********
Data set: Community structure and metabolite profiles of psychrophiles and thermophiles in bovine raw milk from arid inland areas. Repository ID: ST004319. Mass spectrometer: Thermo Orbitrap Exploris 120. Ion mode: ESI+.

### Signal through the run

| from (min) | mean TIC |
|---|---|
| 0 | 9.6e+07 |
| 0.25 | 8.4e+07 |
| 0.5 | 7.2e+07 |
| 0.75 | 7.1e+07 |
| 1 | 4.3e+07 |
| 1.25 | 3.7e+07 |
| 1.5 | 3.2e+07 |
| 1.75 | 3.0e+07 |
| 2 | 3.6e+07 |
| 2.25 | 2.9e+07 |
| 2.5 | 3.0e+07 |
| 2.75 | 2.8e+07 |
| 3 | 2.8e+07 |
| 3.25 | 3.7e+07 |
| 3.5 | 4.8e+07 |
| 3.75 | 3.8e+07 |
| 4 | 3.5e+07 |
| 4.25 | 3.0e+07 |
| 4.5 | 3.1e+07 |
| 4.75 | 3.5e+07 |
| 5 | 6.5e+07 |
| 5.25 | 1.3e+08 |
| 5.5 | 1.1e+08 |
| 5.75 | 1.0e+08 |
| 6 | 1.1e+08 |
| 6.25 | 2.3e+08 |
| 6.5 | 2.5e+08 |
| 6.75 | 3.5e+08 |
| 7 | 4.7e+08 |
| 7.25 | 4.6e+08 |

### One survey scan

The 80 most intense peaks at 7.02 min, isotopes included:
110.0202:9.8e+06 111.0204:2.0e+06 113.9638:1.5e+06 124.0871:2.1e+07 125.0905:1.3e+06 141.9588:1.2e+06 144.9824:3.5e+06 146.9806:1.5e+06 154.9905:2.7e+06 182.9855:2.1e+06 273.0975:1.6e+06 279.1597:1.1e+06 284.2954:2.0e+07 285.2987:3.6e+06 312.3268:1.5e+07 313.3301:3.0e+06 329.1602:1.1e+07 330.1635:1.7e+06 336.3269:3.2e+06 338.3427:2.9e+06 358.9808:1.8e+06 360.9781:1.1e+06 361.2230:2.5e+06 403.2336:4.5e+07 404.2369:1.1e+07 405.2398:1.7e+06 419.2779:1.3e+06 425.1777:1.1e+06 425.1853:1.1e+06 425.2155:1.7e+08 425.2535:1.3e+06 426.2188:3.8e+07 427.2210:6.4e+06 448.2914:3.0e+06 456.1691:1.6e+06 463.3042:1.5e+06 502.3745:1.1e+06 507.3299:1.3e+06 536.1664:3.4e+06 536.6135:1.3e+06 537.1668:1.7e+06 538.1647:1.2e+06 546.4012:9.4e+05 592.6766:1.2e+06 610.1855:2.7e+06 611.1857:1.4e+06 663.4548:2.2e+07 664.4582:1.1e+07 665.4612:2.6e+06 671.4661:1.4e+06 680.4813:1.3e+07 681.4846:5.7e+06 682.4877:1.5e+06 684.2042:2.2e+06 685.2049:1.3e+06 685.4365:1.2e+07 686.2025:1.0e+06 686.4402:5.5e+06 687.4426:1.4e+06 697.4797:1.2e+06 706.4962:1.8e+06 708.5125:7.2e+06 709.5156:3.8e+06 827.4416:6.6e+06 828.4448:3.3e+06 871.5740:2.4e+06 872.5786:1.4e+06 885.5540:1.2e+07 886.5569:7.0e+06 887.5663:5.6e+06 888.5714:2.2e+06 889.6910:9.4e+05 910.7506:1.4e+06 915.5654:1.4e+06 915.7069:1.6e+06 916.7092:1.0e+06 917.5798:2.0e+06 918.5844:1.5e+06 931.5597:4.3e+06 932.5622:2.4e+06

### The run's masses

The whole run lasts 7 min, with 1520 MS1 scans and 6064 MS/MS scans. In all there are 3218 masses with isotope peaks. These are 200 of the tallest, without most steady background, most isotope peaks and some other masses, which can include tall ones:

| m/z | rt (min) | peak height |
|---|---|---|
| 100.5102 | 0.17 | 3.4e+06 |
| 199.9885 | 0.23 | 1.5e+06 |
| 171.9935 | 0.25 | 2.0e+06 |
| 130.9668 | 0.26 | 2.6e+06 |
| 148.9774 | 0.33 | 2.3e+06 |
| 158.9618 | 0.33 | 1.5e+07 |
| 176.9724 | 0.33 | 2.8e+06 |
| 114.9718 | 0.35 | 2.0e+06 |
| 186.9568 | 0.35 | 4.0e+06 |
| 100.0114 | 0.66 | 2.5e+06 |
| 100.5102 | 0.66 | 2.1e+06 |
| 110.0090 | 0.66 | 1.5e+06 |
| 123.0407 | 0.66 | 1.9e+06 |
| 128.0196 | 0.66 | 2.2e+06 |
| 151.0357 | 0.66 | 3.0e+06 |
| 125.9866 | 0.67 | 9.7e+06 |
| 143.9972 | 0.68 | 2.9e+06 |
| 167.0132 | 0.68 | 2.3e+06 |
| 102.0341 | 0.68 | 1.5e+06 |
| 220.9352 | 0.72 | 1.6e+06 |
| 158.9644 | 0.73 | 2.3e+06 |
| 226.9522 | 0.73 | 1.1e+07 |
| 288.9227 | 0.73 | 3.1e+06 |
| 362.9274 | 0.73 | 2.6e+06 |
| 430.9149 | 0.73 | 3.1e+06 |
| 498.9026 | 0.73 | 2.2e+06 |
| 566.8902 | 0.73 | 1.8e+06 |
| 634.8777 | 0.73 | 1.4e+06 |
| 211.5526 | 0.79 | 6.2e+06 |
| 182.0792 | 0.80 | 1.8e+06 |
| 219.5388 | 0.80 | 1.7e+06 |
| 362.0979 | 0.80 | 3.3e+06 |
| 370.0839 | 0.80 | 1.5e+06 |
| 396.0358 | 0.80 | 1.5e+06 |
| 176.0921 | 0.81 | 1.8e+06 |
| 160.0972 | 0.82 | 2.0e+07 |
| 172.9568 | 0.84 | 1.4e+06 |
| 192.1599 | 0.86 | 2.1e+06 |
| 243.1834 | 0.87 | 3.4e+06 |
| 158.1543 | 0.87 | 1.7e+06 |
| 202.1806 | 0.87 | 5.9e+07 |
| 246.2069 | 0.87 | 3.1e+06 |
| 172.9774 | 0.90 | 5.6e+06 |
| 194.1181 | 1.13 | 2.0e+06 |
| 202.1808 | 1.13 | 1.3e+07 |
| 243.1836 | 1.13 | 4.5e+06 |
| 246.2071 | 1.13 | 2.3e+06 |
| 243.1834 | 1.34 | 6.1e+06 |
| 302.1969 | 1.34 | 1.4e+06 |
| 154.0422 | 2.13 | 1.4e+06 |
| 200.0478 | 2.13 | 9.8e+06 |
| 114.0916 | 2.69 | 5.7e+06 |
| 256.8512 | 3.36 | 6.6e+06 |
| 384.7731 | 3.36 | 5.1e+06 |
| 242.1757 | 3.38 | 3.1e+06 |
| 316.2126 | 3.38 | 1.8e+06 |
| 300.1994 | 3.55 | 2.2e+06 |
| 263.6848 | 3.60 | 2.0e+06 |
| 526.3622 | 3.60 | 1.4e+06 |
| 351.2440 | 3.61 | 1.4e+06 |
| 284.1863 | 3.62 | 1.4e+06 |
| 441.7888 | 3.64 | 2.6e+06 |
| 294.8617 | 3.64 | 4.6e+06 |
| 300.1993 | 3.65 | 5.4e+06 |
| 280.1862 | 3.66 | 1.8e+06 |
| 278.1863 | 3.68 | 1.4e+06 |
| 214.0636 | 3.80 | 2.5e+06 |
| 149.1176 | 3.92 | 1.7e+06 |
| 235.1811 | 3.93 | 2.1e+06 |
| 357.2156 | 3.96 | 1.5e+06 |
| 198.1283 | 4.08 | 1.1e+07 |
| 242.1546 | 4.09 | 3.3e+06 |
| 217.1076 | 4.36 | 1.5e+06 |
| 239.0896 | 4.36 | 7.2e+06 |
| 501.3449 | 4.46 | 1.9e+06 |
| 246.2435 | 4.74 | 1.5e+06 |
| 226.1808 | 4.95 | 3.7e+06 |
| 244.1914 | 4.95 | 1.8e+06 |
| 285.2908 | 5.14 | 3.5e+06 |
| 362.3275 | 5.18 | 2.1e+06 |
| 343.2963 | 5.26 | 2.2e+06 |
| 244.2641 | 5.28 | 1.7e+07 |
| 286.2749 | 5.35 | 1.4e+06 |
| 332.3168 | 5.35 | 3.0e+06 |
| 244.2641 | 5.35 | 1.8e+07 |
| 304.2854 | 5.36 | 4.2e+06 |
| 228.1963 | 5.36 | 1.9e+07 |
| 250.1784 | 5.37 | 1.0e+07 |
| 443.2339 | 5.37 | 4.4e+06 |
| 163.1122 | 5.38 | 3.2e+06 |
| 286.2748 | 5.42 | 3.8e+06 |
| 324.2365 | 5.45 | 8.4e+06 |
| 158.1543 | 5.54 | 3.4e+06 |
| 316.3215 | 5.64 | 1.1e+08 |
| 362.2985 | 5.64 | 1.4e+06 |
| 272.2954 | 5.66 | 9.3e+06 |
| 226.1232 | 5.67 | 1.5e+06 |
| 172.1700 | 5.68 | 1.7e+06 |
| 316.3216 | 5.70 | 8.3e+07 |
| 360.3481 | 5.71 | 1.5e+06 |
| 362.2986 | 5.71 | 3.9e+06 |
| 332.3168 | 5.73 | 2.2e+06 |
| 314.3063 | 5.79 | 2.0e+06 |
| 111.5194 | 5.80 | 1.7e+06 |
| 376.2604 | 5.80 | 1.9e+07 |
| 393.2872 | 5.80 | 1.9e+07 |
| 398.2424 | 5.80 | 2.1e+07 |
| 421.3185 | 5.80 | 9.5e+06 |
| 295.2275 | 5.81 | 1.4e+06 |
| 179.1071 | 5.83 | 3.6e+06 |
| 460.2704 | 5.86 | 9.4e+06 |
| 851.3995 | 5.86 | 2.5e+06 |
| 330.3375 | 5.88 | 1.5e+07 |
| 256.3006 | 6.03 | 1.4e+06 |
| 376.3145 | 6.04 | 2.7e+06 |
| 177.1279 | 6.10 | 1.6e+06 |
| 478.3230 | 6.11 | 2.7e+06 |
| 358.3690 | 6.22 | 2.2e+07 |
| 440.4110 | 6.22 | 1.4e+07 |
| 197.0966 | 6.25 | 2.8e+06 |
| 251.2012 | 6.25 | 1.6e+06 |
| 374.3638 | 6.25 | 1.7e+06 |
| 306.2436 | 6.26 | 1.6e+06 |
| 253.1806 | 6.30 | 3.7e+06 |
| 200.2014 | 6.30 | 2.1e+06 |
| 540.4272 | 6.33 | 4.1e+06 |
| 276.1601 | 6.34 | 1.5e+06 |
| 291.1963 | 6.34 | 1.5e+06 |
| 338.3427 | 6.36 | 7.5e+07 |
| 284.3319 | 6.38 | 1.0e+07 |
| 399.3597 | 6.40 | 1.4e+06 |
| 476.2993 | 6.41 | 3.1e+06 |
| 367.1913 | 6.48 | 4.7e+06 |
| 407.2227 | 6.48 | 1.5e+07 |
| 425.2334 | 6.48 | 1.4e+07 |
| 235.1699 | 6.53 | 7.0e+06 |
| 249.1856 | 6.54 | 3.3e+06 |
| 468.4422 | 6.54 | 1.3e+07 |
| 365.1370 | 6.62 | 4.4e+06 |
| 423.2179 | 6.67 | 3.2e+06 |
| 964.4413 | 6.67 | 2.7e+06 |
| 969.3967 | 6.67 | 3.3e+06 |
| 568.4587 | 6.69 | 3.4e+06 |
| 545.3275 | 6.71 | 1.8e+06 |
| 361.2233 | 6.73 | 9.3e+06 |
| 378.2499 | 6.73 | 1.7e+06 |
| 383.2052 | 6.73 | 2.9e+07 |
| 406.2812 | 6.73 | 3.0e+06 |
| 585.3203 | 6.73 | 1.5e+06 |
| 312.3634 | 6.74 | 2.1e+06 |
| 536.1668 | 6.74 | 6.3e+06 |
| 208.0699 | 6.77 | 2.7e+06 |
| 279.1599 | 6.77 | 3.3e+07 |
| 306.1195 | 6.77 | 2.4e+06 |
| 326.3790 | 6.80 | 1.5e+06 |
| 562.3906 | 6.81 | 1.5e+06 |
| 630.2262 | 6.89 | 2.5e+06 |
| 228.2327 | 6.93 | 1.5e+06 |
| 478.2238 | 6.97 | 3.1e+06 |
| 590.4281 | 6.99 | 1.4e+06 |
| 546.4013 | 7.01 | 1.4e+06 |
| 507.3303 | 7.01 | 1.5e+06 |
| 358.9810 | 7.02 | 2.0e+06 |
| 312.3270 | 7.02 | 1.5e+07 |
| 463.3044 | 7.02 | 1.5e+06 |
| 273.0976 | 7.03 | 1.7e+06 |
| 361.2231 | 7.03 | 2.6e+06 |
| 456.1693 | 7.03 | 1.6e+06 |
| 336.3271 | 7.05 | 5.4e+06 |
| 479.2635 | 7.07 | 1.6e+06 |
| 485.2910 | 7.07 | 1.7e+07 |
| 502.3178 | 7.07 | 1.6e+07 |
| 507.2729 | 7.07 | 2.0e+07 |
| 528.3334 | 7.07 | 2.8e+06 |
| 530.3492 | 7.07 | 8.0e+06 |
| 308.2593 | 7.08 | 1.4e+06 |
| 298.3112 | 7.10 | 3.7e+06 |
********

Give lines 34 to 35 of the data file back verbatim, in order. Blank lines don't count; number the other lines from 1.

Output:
| 7.25 | 4.6e+08 |

### One survey scan